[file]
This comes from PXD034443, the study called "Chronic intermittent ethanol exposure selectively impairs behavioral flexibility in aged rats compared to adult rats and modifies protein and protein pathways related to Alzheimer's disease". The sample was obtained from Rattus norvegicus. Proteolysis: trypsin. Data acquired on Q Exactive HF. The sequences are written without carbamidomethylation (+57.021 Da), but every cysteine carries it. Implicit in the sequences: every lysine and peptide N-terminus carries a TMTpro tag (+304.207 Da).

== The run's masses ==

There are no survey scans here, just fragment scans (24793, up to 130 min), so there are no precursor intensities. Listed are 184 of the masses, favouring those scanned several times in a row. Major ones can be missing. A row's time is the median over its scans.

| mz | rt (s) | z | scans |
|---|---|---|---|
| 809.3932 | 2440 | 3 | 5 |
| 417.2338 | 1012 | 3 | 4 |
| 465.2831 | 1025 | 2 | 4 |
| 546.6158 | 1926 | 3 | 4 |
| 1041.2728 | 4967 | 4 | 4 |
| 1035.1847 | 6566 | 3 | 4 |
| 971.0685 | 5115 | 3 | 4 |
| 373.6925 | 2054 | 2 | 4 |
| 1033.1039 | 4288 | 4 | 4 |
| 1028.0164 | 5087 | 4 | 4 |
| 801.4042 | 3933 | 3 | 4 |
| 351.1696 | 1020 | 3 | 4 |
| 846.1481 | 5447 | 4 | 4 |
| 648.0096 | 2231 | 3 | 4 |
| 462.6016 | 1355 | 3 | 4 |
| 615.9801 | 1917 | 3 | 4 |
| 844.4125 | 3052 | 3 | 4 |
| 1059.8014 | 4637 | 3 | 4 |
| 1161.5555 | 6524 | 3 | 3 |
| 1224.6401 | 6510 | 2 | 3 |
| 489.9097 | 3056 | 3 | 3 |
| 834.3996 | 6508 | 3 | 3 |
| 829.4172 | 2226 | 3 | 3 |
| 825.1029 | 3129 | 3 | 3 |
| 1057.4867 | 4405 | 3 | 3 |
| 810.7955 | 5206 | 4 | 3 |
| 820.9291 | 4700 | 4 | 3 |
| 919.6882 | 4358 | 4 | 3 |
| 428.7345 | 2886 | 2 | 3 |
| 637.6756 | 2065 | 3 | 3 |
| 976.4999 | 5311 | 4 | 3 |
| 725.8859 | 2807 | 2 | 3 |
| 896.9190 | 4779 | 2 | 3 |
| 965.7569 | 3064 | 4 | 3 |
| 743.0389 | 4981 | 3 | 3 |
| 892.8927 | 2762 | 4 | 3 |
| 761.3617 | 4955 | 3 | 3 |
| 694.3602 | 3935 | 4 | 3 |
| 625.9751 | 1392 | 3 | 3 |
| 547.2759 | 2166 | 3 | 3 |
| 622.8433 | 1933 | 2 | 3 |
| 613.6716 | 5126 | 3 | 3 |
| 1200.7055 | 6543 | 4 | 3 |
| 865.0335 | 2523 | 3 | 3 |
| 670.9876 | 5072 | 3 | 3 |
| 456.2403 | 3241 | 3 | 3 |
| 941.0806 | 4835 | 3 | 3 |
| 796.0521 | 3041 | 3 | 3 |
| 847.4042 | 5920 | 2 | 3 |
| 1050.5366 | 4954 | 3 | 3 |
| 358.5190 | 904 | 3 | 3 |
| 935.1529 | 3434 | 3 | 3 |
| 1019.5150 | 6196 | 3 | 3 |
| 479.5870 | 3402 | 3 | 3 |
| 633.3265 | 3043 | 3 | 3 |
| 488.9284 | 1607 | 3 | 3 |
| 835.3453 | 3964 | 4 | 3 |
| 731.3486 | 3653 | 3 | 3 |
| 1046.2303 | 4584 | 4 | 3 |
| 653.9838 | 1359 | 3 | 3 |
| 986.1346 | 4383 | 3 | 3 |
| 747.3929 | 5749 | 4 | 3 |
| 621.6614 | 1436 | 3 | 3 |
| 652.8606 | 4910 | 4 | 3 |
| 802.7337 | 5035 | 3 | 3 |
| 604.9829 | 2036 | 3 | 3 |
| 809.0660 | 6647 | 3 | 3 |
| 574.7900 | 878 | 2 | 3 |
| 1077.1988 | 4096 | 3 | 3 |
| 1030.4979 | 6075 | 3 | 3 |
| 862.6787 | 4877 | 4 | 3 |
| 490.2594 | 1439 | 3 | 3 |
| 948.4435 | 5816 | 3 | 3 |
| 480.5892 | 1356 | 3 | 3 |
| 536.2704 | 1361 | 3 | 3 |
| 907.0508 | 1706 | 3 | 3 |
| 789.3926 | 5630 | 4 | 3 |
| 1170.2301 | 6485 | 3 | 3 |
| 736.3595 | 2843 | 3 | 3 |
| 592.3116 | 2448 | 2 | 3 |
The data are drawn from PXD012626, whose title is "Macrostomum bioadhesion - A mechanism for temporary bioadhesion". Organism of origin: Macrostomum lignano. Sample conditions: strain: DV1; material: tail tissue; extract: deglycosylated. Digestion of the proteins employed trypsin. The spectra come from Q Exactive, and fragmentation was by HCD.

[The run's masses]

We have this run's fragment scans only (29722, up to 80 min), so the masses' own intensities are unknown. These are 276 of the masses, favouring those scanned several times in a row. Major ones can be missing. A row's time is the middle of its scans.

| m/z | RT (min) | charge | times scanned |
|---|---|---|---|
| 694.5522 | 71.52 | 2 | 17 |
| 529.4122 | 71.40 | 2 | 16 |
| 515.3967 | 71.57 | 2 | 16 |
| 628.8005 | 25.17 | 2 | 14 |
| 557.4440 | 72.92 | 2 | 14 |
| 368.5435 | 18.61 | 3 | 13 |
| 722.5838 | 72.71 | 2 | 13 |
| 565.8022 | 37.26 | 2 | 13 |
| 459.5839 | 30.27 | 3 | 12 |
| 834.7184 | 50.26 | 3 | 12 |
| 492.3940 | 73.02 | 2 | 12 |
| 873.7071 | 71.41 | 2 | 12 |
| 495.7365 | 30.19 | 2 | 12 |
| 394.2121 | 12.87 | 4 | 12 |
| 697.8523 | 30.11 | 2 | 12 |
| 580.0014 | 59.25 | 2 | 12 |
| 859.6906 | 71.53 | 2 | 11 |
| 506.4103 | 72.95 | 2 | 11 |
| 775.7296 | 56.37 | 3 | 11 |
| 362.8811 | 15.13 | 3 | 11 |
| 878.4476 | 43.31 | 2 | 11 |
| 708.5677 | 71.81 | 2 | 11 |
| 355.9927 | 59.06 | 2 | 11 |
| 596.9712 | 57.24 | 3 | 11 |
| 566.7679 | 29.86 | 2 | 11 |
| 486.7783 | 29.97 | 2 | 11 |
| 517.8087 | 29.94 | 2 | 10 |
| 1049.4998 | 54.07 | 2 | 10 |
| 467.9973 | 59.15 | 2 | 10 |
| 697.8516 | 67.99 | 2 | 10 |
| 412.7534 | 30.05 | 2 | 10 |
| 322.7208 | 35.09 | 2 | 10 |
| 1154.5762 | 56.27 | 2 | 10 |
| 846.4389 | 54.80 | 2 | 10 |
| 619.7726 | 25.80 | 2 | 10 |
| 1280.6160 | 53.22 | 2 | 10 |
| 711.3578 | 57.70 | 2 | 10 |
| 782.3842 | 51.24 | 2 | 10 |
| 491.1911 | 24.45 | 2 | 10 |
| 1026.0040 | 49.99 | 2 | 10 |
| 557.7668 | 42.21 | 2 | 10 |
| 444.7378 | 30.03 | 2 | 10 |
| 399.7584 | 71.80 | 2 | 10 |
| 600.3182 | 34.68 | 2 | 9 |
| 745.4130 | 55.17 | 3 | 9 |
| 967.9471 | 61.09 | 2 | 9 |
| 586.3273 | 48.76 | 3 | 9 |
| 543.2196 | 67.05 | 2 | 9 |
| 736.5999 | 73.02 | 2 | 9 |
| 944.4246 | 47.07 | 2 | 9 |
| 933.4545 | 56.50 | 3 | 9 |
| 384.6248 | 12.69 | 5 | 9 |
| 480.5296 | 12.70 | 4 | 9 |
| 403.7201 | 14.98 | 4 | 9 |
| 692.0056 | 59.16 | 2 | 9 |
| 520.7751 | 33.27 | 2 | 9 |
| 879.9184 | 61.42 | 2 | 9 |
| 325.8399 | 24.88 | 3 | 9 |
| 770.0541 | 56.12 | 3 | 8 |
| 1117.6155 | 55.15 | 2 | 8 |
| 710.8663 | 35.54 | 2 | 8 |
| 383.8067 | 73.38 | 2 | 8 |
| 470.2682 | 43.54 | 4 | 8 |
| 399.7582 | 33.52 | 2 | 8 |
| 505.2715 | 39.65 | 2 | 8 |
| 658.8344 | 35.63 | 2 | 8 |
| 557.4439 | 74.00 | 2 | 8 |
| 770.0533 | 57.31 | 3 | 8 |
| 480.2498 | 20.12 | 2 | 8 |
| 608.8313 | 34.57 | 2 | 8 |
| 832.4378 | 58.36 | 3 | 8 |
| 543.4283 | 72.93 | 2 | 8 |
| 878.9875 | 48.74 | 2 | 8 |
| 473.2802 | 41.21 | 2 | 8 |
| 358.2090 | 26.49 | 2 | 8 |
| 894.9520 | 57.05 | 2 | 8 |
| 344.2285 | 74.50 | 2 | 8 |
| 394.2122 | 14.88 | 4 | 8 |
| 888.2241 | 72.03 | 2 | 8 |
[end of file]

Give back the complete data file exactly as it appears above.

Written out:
This comes from PXD034443, the study called "Chronic intermittent ethanol exposure selectively impairs behavioral flexibility in aged rats compared to adult rats and modifies protein and protein pathways related to Alzheimer's disease". The sample was obtained from Rattus norvegicus. Proteolysis: trypsin. Data acquired on Q Exactive HF. The sequences are written without carbamidomethylation (+57.021 Da), but every cysteine carries it. Implicit in the sequences: every lysine and peptide N-terminus carries a TMTpro tag (+304.207 Da).

== The run's masses ==

There are no survey scans here, just fragment scans (24793, up to 130 min), so there are no precursor intensities. Listed are 184 of the masses, favouring those scanned several times in a row. Major ones can be missing. A row's time is the median over its scans.

| mz | rt (s) | z | scans |
|---|---|---|---|
| 809.3932 | 2440 | 3 | 5 |
| 417.2338 | 1012 | 3 | 4 |
| 465.2831 | 1025 | 2 | 4 |
| 546.6158 | 1926 | 3 | 4 |
| 1041.2728 | 4967 | 4 | 4 |
| 1035.1847 | 6566 | 3 | 4 |
| 971.0685 | 5115 | 3 | 4 |
| 373.6925 | 2054 | 2 | 4 |
| 1033.1039 | 4288 | 4 | 4 |
| 1028.0164 | 5087 | 4 | 4 |
| 801.4042 | 3933 | 3 | 4 |
| 351.1696 | 1020 | 3 | 4 |
| 846.1481 | 5447 | 4 | 4 |
| 648.0096 | 2231 | 3 | 4 |
| 462.6016 | 1355 | 3 | 4 |
| 615.9801 | 1917 | 3 | 4 |
| 844.4125 | 3052 | 3 | 4 |
| 1059.8014 | 4637 | 3 | 4 |
| 1161.5555 | 6524 | 3 | 3 |
| 1224.6401 | 6510 | 2 | 3 |
| 489.9097 | 3056 | 3 | 3 |
| 834.3996 | 6508 | 3 | 3 |
| 829.4172 | 2226 | 3 | 3 |
| 825.1029 | 3129 | 3 | 3 |
| 1057.4867 | 4405 | 3 | 3 |
| 810.7955 | 5206 | 4 | 3 |
| 820.9291 | 4700 | 4 | 3 |
| 919.6882 | 4358 | 4 | 3 |
| 428.7345 | 2886 | 2 | 3 |
| 637.6756 | 2065 | 3 | 3 |
| 976.4999 | 5311 | 4 | 3 |
| 725.8859 | 2807 | 2 | 3 |
| 896.9190 | 4779 | 2 | 3 |
| 965.7569 | 3064 | 4 | 3 |
| 743.0389 | 4981 | 3 | 3 |
| 892.8927 | 2762 | 4 | 3 |
| 761.3617 | 4955 | 3 | 3 |
| 694.3602 | 3935 | 4 | 3 |
| 625.9751 | 1392 | 3 | 3 |
| 547.2759 | 2166 | 3 | 3 |
| 622.8433 | 1933 | 2 | 3 |
| 613.6716 | 5126 | 3 | 3 |
| 1200.7055 | 6543 | 4 | 3 |
| 865.0335 | 2523 | 3 | 3 |
| 670.9876 | 5072 | 3 | 3 |
| 456.2403 | 3241 | 3 | 3 |
| 941.0806 | 4835 | 3 | 3 |
| 796.0521 | 3041 | 3 | 3 |
| 847.4042 | 5920 | 2 | 3 |
| 1050.5366 | 4954 | 3 | 3 |
| 358.5190 | 904 | 3 | 3 |
| 935.1529 | 3434 | 3 | 3 |
| 1019.5150 | 6196 | 3 | 3 |
| 479.5870 | 3402 | 3 | 3 |
| 633.3265 | 3043 | 3 | 3 |
| 488.9284 | 1607 | 3 | 3 |
| 835.3453 | 3964 | 4 | 3 |
| 731.3486 | 3653 | 3 | 3 |
| 1046.2303 | 4584 | 4 | 3 |
| 653.9838 | 1359 | 3 | 3 |
| 986.1346 | 4383 | 3 | 3 |
| 747.3929 | 5749 | 4 | 3 |
| 621.6614 | 1436 | 3 | 3 |
| 652.8606 | 4910 | 4 | 3 |
| 802.7337 | 5035 | 3 | 3 |
| 604.9829 | 2036 | 3 | 3 |
| 809.0660 | 6647 | 3 | 3 |
| 574.7900 | 878 | 2 | 3 |
| 1077.1988 | 4096 | 3 | 3 |
| 1030.4979 | 6075 | 3 | 3 |
| 862.6787 | 4877 | 4 | 3 |
| 490.2594 | 1439 | 3 | 3 |
| 948.4435 | 5816 | 3 | 3 |
| 480.5892 | 1356 | 3 | 3 |
| 536.2704 | 1361 | 3 | 3 |
| 907.0508 | 1706 | 3 | 3 |
| 789.3926 | 5630 | 4 | 3 |
| 1170.2301 | 6485 | 3 | 3 |
| 736.3595 | 2843 | 3 | 3 |
| 592.3116 | 2448 | 2 | 3 |
The data are drawn from PXD012626, whose title is "Macrostomum bioadhesion - A mechanism for temporary bioadhesion". Organism of origin: Macrostomum lignano. Sample conditions: strain: DV1; material: tail tissue; extract: deglycosylated. Digestion of the proteins employed trypsin. The spectra come from Q Exactive, and fragmentation was by HCD.

[The run's masses]

We have this run's fragment scans only (29722, up to 80 min), so the masses' own intensities are unknown. These are 276 of the masses, favouring those scanned several times in a row. Major ones can be missing. A row's time is the middle of its scans.

| m/z | RT (min) | charge | times scanned |
|---|---|---|---|
| 694.5522 | 71.52 | 2 | 17 |
| 529.4122 | 71.40 | 2 | 16 |
| 515.3967 | 71.57 | 2 | 16 |
| 628.8005 | 25.17 | 2 | 14 |
| 557.4440 | 72.92 | 2 | 14 |
| 368.5435 | 18.61 | 3 | 13 |
| 722.5838 | 72.71 | 2 | 13 |
| 565.8022 | 37.26 | 2 | 13 |
| 459.5839 | 30.27 | 3 | 12 |
| 834.7184 | 50.26 | 3 | 12 |
| 492.3940 | 73.02 | 2 | 12 |
| 873.7071 | 71.41 | 2 | 12 |
| 495.7365 | 30.19 | 2 | 12 |
| 394.2121 | 12.87 | 4 | 12 |
| 697.8523 | 30.11 | 2 | 12 |
| 580.0014 | 59.25 | 2 | 12 |
| 859.6906 | 71.53 | 2 | 11 |
| 506.4103 | 72.95 | 2 | 11 |
| 775.7296 | 56.37 | 3 | 11 |
| 362.8811 | 15.13 | 3 | 11 |
| 878.4476 | 43.31 | 2 | 11 |
| 708.5677 | 71.81 | 2 | 11 |
| 355.9927 | 59.06 | 2 | 11 |
| 596.9712 | 57.24 | 3 | 11 |
| 566.7679 | 29.86 | 2 | 11 |
| 486.7783 | 29.97 | 2 | 11 |
| 517.8087 | 29.94 | 2 | 10 |
| 1049.4998 | 54.07 | 2 | 10 |
| 467.9973 | 59.15 | 2 | 10 |
| 697.8516 | 67.99 | 2 | 10 |
| 412.7534 | 30.05 | 2 | 10 |
| 322.7208 | 35.09 | 2 | 10 |
| 1154.5762 | 56.27 | 2 | 10 |
| 846.4389 | 54.80 | 2 | 10 |
| 619.7726 | 25.80 | 2 | 10 |
| 1280.6160 | 53.22 | 2 | 10 |
| 711.3578 | 57.70 | 2 | 10 |
| 782.3842 | 51.24 | 2 | 10 |
| 491.1911 | 24.45 | 2 | 10 |
| 1026.0040 | 49.99 | 2 | 10 |
| 557.7668 | 42.21 | 2 | 10 |
| 444.7378 | 30.03 | 2 | 10 |
| 399.7584 | 71.80 | 2 | 10 |
| 600.3182 | 34.68 | 2 | 9 |
| 745.4130 | 55.17 | 3 | 9 |
| 967.9471 | 61.09 | 2 | 9 |
| 586.3273 | 48.76 | 3 | 9 |
| 543.2196 | 67.05 | 2 | 9 |
| 736.5999 | 73.02 | 2 | 9 |
| 944.4246 | 47.07 | 2 | 9 |
| 933.4545 | 56.50 | 3 | 9 |
| 384.6248 | 12.69 | 5 | 9 |
| 480.5296 | 12.70 | 4 | 9 |
| 403.7201 | 14.98 | 4 | 9 |
| 692.0056 | 59.16 | 2 | 9 |
| 520.7751 | 33.27 | 2 | 9 |
| 879.9184 | 61.42 | 2 | 9 |
| 325.8399 | 24.88 | 3 | 9 |
| 770.0541 | 56.12 | 3 | 8 |
| 1117.6155 | 55.15 | 2 | 8 |
| 710.8663 | 35.54 | 2 | 8 |
| 383.8067 | 73.38 | 2 | 8 |
| 470.2682 | 43.54 | 4 | 8 |
| 399.7582 | 33.52 | 2 | 8 |
| 505.2715 | 39.65 | 2 | 8 |
| 658.8344 | 35.63 | 2 | 8 |
| 557.4439 | 74.00 | 2 | 8 |
| 770.0533 | 57.31 | 3 | 8 |
| 480.2498 | 20.12 | 2 | 8 |
| 608.8313 | 34.57 | 2 | 8 |
| 832.4378 | 58.36 | 3 | 8 |
| 543.4283 | 72.93 | 2 | 8 |
| 878.9875 | 48.74 | 2 | 8 |
| 473.2802 | 41.21 | 2 | 8 |
| 358.2090 | 26.49 | 2 | 8 |
| 894.9520 | 57.05 | 2 | 8 |
| 344.2285 | 74.50 | 2 | 8 |
| 394.2122 | 14.88 | 4 | 8 |
| 888.2241 | 72.03 | 2 | 8 |